(Editorial Note: This is the full Part 177 of a series of further development in the early days that impacted Franklin County. The original column was cut short in the Oct. 21 edition of the Preston Citizen. Sources: Hometown Sketchbook, researched by Newell Hart; Franklin County Citizen, 1920-42; Cache Valley Newsletter, edited by Newell Hart; Obituary of Michael Nielson; Interview of Louenza Oliverson.)
After the fire at the Isis Theatre in 1930, the renovated Isis Theatre was modeled much after the design of the current Ellen Eccles Theatre of Logan, UT. There was a carpeted ramp that led from the foyer to the two entrances to the auditorium and cushioned seating within. Stairs led to a balcony and the projection room.
In the center of the expansive ramp was a candy display case of the sweets offered from the adjoining confectionery. There was a large overstuffed chair in the center of the ramp for a weary waiter of someone seeing the show, or perhaps an employee whose feet had given out, or a mother with a fussing baby. The theater employed ushers and salespersons.
Just a few doors south of the Isis theatre a new theatre was built by Michael Nielson in 1930. A Sanpete county, Utah, native, Mike began his adult life in the area around Buhl, ID. Mike owned several show houses throughout this part of the country. They were in Buhl, Filer, Brigham City, Boise, Logan and Preston. He named Preston’s The Grand, and it was located on the west side of the street, 68 South Main, with William Powell and Kay Francis as managers.
According to the Cache Valley Newsletter Earl McClurg leased the Grand from Nielson in 1931 and operated the theatre. McClurg moved to Preston from Malad. He removed the original vertical Grand sign from the entry and remodeled the flat marquee. The new model,with a horizontal GRAND jutted out across the sidewalk and included a “very bright and flashing sign” to attract theater goers.
The Grand and Isis merged in 1936 although still operating as two theaters. Rulon Dunn, a Georgetown, Bear Lake native, came to Preston to manage The Grand in 1938. The two theaters advertised their coming features in the Citizen in the same space. There were movies that will raise some memories for readers: Gary Cooper’s “Sgt. York,” in 1942, and Bogart and Bergman in the classic “Casablanca” at the Grand in 1943.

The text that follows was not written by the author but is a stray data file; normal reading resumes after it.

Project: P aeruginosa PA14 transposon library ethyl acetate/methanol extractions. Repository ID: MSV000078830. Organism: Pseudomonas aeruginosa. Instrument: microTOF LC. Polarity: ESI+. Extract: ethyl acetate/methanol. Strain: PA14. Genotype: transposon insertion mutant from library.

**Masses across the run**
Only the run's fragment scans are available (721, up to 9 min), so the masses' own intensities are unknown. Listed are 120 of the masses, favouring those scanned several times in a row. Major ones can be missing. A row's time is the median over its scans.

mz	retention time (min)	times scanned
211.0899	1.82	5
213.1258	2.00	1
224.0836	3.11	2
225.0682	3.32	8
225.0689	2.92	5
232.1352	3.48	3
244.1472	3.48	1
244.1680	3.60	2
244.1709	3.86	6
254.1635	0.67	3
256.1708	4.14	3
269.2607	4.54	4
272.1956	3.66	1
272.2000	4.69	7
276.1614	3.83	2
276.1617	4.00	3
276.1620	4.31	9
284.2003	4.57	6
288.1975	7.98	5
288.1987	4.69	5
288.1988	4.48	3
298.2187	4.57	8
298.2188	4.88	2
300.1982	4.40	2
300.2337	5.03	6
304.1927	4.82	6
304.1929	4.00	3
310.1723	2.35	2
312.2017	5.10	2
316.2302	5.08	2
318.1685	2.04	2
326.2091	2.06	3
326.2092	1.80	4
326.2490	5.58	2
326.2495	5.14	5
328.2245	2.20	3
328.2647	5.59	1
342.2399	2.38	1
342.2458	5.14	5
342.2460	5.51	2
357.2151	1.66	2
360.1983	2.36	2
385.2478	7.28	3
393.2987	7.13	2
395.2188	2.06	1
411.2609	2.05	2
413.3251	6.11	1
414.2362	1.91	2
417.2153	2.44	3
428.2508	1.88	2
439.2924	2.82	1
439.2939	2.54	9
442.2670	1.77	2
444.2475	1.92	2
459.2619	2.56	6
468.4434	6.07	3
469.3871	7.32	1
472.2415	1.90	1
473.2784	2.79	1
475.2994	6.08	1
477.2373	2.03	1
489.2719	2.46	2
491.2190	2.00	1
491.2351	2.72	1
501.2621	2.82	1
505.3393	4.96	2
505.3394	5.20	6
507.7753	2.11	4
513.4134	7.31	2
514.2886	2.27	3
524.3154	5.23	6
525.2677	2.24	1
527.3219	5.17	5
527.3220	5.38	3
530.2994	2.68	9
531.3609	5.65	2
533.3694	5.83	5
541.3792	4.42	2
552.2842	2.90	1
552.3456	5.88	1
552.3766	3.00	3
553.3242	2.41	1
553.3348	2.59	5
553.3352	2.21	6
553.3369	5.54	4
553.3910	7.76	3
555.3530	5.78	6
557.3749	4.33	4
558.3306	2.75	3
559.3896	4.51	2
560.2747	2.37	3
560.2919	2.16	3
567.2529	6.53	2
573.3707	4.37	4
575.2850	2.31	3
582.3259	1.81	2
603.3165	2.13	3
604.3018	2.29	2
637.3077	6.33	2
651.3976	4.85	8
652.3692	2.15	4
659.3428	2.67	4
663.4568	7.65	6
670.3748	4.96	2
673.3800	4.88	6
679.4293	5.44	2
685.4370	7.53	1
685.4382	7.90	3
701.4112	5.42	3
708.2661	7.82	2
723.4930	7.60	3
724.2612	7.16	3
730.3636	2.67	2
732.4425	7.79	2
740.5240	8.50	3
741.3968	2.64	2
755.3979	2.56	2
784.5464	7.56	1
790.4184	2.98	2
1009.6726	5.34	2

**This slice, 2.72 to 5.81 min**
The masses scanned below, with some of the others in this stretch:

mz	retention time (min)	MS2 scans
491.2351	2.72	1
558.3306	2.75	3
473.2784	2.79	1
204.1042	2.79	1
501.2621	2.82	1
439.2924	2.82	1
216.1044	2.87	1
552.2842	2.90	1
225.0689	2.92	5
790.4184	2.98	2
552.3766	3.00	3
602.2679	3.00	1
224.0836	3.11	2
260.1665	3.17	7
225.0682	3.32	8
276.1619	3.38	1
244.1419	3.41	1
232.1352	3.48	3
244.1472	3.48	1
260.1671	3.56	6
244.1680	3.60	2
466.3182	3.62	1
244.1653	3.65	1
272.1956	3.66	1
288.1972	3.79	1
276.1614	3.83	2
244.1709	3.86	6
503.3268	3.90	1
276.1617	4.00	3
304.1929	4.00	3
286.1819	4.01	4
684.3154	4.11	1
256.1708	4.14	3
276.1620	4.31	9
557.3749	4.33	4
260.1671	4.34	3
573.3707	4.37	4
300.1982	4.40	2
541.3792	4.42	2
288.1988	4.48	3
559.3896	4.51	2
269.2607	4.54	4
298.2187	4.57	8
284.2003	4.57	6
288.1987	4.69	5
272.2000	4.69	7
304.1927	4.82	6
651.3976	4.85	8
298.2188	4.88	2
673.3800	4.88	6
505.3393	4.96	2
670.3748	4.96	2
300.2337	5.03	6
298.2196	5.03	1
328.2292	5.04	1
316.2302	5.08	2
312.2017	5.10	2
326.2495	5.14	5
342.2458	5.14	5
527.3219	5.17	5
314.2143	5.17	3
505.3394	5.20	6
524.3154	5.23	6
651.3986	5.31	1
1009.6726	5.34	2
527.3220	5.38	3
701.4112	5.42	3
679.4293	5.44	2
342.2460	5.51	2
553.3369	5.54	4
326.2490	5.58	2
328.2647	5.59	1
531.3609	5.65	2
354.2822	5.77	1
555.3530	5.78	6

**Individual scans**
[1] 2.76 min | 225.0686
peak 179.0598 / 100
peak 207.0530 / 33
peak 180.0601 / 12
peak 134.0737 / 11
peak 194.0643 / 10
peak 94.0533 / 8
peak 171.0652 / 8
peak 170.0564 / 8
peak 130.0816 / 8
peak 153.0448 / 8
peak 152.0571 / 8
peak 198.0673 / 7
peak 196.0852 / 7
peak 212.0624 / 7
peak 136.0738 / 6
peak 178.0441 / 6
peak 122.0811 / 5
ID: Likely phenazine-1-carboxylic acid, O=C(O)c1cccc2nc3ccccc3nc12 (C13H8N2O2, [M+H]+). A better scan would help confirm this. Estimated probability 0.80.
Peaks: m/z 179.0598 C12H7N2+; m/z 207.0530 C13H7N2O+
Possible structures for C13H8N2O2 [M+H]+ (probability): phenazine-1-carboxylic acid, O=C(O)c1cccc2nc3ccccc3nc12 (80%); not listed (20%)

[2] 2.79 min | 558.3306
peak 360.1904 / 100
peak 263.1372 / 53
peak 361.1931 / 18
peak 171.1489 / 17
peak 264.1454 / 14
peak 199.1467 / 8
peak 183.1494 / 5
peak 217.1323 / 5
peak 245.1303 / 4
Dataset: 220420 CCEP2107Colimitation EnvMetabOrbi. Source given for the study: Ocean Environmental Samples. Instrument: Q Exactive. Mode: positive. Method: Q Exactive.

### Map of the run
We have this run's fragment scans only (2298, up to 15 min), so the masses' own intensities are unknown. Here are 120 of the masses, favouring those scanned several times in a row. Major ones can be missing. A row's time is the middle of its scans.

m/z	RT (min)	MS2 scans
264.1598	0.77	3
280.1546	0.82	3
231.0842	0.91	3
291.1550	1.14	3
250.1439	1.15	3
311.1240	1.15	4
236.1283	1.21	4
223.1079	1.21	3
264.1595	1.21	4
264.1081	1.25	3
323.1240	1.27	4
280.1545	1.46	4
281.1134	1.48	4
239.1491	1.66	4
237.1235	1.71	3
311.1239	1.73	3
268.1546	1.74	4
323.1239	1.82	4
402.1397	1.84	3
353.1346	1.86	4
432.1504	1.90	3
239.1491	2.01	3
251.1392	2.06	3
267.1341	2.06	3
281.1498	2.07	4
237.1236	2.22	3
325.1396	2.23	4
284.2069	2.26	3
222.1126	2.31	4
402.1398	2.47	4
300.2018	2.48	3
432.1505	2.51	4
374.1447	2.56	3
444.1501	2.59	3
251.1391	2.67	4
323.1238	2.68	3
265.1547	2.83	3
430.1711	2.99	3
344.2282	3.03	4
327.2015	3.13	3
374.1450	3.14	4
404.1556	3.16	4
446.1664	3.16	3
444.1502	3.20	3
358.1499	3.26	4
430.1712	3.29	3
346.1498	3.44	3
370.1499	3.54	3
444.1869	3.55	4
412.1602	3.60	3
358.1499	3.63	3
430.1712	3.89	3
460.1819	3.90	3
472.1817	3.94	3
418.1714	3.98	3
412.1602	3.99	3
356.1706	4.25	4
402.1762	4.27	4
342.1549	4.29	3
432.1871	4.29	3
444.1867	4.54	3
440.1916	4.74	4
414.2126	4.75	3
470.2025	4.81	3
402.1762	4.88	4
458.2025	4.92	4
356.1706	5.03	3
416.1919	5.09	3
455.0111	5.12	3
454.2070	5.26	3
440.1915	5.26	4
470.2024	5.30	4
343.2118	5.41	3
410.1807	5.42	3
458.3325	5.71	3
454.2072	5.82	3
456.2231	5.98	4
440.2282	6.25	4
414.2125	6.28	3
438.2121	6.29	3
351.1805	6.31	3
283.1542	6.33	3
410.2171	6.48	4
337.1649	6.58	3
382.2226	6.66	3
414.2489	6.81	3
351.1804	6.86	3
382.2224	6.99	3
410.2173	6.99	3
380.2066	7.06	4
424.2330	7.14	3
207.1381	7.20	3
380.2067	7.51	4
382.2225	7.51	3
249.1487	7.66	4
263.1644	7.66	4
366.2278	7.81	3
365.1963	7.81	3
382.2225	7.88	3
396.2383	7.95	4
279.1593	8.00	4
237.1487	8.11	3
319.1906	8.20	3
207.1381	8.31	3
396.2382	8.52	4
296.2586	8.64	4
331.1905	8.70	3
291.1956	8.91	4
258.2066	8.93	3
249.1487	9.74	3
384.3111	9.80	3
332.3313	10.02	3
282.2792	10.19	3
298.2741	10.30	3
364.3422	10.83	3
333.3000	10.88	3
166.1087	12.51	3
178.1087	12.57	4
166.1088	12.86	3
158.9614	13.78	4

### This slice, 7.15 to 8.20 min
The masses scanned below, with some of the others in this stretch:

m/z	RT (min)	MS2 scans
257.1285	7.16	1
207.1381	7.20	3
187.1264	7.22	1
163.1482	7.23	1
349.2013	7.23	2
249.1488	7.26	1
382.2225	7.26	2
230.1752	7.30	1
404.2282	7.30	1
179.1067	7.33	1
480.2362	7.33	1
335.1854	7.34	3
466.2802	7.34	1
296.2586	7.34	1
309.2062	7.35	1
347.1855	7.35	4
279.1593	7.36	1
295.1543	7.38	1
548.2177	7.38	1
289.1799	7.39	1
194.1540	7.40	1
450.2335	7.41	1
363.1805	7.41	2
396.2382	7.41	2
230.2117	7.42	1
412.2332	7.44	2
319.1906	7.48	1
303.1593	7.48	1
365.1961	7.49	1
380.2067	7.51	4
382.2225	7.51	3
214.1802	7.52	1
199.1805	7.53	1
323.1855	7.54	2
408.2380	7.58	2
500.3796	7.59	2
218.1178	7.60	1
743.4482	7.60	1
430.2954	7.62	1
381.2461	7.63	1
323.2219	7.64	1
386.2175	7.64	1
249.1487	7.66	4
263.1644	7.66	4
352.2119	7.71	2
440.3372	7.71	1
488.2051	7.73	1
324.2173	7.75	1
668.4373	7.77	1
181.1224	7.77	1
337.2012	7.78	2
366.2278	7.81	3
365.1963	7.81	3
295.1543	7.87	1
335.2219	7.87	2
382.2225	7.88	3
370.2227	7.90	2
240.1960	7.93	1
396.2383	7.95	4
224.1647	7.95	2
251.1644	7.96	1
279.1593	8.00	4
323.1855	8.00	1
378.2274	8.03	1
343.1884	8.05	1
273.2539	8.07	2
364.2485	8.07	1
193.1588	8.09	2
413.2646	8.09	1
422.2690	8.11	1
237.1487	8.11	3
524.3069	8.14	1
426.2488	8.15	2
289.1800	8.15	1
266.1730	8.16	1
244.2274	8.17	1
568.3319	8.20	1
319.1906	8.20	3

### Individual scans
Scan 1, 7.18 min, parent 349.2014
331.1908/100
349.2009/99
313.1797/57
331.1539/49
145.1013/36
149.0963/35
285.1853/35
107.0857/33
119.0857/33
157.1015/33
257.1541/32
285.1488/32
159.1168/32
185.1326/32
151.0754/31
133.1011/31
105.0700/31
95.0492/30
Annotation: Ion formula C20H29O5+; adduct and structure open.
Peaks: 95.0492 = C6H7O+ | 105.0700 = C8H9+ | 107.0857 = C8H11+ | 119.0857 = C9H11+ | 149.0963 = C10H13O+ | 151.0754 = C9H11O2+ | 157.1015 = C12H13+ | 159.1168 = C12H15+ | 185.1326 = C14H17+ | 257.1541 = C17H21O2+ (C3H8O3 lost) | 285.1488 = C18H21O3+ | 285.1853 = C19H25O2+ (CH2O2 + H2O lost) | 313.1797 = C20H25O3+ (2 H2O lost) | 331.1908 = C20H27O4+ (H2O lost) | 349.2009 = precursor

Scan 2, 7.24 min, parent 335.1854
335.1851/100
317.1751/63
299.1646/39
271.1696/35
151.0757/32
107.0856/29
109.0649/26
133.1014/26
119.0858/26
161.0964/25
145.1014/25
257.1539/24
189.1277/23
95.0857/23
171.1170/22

Dunn was very involved in activities in the county. He was a member of the Preston Rodeo Committee, the Chamber of Commerce and part of the Selective Service Board and held various offices in the Lions Club. Dunn threw a birthday party for Mickey Mouse at the theater when the Mouse turned 10 years old in 1938, all for the enjoyment of young admirers in Preston.
“In 1946 the theatre boasted an all-girl staff (except the projectionist), Pauline Nelson, manager, with 10 usherettes and a door girl. ..A portion of the theatre always housed a barber shop, beginning in the early 1930’s with “‘Two Hoots and a Dan’ — Hoot Winn, Hoot Hawkes and Dan Swainston.”
Around 1950, Elmo Nielson, the son of Michael Nielson, with much experience after growing up in the show house business, became the owner and operator of Preston’s theaters.
Nielsen’s daughter, Louenza Oliverson, still of Preston, remembers working in both the Grand and the Isis during her teenage years.
“There was always plenty of work to be done,” she said. In one or the other of the buildings Loenza would be taking tickets, or operating the cash register to sell candy and soda pop. There was no end to the need for ushering or cleaning up the places when the show was over and the crowds went home. It was at the Isis that she met her future husband, Elmer Oliverson, when he returned from military duty with the Korean War in 1955.
Television became a normal part of life in Franklin County and attendance at the theaters dwindled. Nielson sold the Grand Theatre to Jim Ward of Malad. The Isis was closed and the Nielson family moved to California, where Elmo worked in management at Hughes Aircraft. Elmer Oliverson kept up long-distance connections with California and wedding bells brought Louenza back to Preston to stay and raise their family.
Drive-In Theaters showed some popularity for a time. 1955 Horace Hayes opened Preston’s Sky Vu theatre south of Preston. Lawrence Jones of Malad assumed ownership of Grand-Isis; Jim Ward moved here to manage both.
What was the Grand theater is currently Preston’s Worm Creek Opera House and it is now dealing with current struggles with restrictions in film making and the need for safe-distancing of assembled groups of people with the pandemic.